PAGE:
Theo Hicks: Okay, that’s great. That’s how you’ve gotta do it; you don’t wanna just present one strategy and say “This is exactly how you have to do it”, because as you mentioned, it’s based on where they’re at right now, and everyone’s situation is different, so… That’s a great strategy.

As we said it in your background, you’ve built a few indoor sports arenas… I’ve personally never met anyone who’s done that before, so do you mind telling us a story about that? How you determined that that’s what you want to do, and then maybe kind of walk us through the numbers on one of those deals?

Ryan Enk: Yeah. So as part of the story I was giving you earlier, I asked myself what I would do if money didn’t matter… I was actually driving across the bridge from New Orleans – it’s the longest bridge in the world, across Lake Pontchartrain, and I just prayed for a little bit, I asked God to help me, because I was miserable; I was waking up every day with anxiety with what I had to do for work… So it popped in my head, “Well, what would I do if money didn’t matter?” I’ve always loved played soccer and football, and I was previously a teacher before Hurricane Katrina hit… This school I was at was six feet underwater.

So I was like “You know what, I’d like to do something where people are happy when I walk in the door, they want to know me… And something that people look forward to every week.” People look forward to their games every week, and it makes a positive impact on the community… And I also played guitar too, so I was like “There’s three things – I would either mentor people, help people, I’d open up an indoor sports arena where people can come and play sports, have birthday parties, whatever it is, or I would play music, if money didn’t matter.”

So I called my wife – and we had never had this discussion before – and I said “Obviously, you see me coming home unhappy and miserable, and not totally present to you and the kids… What could you see me doing if money didn’t matter?” She said “I don’t know, maybe opening up an indoor sports arena, playing music, or mentoring people.” So I was like “Alright, that’s my golden ticket to remind her that’s her idea, as I try to pursue this.” [laughs]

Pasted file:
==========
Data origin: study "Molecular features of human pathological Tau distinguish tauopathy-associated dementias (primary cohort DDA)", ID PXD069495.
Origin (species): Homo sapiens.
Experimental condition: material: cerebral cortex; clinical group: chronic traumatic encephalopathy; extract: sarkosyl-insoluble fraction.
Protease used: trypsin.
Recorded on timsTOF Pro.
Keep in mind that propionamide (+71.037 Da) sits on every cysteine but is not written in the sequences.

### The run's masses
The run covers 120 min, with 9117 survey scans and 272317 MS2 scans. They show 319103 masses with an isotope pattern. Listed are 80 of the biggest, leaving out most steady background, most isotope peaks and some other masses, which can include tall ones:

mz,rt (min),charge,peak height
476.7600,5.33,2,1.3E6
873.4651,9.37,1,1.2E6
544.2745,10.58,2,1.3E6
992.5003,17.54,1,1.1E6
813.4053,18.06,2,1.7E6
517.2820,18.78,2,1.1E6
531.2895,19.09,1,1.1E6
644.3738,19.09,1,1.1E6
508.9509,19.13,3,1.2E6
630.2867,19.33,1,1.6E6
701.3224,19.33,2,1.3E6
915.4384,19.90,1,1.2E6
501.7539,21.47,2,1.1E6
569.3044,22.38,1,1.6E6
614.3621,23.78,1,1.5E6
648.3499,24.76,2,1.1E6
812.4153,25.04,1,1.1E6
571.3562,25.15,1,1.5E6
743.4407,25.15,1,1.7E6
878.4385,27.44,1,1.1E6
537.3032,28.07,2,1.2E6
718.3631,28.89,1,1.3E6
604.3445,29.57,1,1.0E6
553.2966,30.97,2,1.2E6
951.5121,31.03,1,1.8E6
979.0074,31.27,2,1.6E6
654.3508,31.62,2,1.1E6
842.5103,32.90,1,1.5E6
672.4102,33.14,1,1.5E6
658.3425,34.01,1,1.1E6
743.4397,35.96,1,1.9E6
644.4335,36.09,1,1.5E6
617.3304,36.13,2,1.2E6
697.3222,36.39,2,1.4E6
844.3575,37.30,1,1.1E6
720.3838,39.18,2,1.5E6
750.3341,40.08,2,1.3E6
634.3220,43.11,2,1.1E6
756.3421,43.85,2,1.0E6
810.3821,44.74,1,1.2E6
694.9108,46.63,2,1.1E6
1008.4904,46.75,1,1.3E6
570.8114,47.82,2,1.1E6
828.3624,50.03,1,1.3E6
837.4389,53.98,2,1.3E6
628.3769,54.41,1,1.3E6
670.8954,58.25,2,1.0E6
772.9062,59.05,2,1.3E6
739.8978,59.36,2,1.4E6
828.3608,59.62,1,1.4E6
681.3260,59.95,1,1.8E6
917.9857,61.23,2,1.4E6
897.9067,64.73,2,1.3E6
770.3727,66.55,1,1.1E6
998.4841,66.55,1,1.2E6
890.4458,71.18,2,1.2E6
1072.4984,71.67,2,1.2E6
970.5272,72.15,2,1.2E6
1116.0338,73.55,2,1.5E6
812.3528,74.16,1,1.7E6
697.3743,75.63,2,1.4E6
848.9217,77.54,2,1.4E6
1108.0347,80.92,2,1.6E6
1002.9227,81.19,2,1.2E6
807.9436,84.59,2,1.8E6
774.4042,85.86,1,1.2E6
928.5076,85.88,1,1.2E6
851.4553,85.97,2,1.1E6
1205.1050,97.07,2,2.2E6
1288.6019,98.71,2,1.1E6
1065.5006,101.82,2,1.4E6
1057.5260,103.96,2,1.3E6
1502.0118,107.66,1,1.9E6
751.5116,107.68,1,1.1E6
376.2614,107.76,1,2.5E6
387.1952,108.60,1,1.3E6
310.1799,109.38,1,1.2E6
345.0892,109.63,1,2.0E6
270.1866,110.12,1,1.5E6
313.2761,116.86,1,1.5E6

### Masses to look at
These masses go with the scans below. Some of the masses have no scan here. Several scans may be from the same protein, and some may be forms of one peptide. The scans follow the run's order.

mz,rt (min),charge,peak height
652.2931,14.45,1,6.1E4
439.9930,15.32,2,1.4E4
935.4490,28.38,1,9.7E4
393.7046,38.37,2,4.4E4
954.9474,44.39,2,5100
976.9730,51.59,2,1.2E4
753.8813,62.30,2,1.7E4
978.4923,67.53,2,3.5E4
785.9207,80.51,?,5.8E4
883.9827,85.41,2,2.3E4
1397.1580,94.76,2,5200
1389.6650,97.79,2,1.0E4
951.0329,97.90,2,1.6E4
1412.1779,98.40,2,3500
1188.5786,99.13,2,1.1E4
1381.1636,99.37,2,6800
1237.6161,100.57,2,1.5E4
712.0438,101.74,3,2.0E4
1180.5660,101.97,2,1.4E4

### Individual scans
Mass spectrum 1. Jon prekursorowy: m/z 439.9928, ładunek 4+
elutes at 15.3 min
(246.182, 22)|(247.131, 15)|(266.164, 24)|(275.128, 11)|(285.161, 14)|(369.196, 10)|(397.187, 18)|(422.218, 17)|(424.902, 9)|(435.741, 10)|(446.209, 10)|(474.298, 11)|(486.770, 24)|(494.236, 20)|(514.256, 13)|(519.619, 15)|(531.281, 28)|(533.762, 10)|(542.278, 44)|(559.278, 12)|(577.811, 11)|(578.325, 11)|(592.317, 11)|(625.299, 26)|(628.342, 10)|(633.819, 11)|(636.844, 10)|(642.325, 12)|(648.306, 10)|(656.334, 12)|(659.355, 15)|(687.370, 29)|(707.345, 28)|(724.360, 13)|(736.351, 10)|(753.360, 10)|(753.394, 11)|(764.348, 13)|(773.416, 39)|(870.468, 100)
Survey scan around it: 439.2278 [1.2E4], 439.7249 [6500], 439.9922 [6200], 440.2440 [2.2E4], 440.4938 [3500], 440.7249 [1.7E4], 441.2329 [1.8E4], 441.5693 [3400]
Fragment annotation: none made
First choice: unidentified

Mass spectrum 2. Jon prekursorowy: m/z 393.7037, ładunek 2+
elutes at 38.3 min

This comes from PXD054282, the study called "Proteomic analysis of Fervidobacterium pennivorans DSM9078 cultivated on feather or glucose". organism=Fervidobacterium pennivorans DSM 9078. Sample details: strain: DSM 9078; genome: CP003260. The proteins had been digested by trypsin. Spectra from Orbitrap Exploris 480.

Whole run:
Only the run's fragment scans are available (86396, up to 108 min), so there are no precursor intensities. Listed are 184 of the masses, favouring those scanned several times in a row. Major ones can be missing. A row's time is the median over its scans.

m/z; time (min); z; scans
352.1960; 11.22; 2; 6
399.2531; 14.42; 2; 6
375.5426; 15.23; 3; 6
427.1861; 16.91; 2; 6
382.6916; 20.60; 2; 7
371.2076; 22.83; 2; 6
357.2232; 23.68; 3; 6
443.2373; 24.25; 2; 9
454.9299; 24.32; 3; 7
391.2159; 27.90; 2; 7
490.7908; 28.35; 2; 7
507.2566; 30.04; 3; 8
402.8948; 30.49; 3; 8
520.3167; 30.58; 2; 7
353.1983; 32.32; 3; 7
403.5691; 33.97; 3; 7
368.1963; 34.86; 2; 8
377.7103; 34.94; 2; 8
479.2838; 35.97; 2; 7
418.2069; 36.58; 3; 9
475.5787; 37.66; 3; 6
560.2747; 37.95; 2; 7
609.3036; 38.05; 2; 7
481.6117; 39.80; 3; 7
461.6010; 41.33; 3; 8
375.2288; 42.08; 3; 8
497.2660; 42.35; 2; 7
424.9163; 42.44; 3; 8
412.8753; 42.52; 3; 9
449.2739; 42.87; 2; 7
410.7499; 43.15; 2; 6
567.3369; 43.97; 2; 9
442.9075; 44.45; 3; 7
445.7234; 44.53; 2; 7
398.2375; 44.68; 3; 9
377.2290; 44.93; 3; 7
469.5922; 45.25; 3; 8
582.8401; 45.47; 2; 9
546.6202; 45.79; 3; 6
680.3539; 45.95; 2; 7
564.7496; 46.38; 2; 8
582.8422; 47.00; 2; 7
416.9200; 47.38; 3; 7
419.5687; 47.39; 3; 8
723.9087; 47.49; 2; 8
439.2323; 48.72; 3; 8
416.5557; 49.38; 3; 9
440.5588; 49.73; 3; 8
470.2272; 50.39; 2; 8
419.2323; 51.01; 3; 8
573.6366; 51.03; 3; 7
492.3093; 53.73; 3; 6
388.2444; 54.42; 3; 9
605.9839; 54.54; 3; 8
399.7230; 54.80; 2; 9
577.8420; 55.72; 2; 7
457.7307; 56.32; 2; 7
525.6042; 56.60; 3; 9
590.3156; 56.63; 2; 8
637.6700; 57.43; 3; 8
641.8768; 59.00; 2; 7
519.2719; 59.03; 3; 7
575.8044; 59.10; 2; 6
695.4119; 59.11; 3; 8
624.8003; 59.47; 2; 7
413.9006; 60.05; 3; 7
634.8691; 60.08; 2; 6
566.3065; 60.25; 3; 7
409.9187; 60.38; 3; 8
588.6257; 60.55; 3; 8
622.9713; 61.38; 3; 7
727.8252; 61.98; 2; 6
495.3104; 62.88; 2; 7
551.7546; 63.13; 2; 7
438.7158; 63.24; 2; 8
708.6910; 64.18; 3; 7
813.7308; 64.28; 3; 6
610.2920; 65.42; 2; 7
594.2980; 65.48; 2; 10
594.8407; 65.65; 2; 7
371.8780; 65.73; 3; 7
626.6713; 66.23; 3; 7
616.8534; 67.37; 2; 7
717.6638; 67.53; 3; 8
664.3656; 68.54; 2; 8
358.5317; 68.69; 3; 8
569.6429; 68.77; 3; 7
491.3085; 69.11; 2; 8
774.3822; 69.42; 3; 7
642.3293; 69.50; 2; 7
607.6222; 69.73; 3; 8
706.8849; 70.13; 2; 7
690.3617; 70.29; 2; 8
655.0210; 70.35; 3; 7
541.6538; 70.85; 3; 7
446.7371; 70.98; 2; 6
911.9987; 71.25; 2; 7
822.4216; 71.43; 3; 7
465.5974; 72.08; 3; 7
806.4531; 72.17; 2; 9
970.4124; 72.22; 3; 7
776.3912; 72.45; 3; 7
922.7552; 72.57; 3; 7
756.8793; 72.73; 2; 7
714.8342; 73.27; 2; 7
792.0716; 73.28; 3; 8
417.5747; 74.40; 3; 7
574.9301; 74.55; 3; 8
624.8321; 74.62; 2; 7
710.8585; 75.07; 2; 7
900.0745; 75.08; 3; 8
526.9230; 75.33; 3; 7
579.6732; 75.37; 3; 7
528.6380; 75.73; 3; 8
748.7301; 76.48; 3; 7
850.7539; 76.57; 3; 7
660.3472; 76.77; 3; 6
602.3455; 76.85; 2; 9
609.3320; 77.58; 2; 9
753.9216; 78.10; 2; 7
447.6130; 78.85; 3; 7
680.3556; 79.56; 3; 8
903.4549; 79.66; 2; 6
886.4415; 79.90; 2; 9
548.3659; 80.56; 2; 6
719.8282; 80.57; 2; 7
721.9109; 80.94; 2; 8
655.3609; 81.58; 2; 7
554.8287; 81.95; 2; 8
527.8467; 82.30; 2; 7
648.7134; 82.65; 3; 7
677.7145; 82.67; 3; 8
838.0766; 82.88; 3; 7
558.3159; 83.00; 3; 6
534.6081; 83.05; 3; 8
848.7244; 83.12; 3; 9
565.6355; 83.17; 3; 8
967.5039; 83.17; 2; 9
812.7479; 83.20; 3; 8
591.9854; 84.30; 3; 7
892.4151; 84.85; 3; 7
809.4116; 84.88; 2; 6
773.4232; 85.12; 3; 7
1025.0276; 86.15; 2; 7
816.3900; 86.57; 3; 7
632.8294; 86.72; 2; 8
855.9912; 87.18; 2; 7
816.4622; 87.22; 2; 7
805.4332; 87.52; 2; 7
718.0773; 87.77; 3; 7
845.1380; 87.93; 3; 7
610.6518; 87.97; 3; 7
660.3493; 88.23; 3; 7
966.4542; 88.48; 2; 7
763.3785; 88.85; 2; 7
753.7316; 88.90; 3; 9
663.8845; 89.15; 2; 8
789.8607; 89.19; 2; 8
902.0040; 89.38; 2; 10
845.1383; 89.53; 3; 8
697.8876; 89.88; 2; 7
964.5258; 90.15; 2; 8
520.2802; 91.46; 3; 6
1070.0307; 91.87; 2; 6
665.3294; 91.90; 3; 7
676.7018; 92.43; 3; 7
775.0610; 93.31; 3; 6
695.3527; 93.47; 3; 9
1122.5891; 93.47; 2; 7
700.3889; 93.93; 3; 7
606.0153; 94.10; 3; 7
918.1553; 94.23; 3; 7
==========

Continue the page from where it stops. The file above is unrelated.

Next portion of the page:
And at the time I didn’t have anything in my bank account really but overdraft fees. For anybody looking to get started, most people think that that’s a huge brick wall… But there’s a saying that I heard – I think it was Tony Robbins that said “Most people’s problem isn’t the lack of resources, it’s a lack of resourcefulness.” So I just decided whatever brick wall I was gonna come across, whatever I didn’t have, I would go look to find who had that.

So I began, I created a business plan, started looking for money, looking for capital, met with investors, met with banks, I got a consultant… One thing just led to another until we got our first deal. I think we built it for 1.7 million dollars. We structured like 11 investors in order to build that arena. So it was 1.7 million for the actual building, and then it was like another 380k just for the furniture, fixtures and equipment, the indoor turf and whatnot.

So that was just an experience, and all I brought to the table at that time was sweat equity. It turned out to be a pretty good deal. I don’t know if that answers your question, but if you’re looking at a little  bit about how that was structured, I basically got investors to help me build it.

Theo Hicks: And at this point had you done anything like that before?

Ryan Enk: No. [laughs] That was actually a huge problem, because when I first started, I was like “Alright, I know that I’ve gotta get a consultant”, and a lot of people when they first start something – and you can apply this to multifamily apartments, to anything that you’re starting for the first time – a lot of times the question that you’re gonna get is “Well, what’s your experience with this? Have you done this before?” And the biggest advice that you can give is it’s not like going to a job interview, where you have to present your own resume. I think too many people are trained in that mentality, like “This is just my job resume.”

When you’re pursuing something in investing, or a business, whether it’s an indoor sports arena or a multifamily apartment, you basically can give everybody else’s resume as part of the team. So you start creating a team around you, and that’s what I had to do – basically, look to leverage other people’s experience, other people’s money in order to prove myself to investors and to bankers.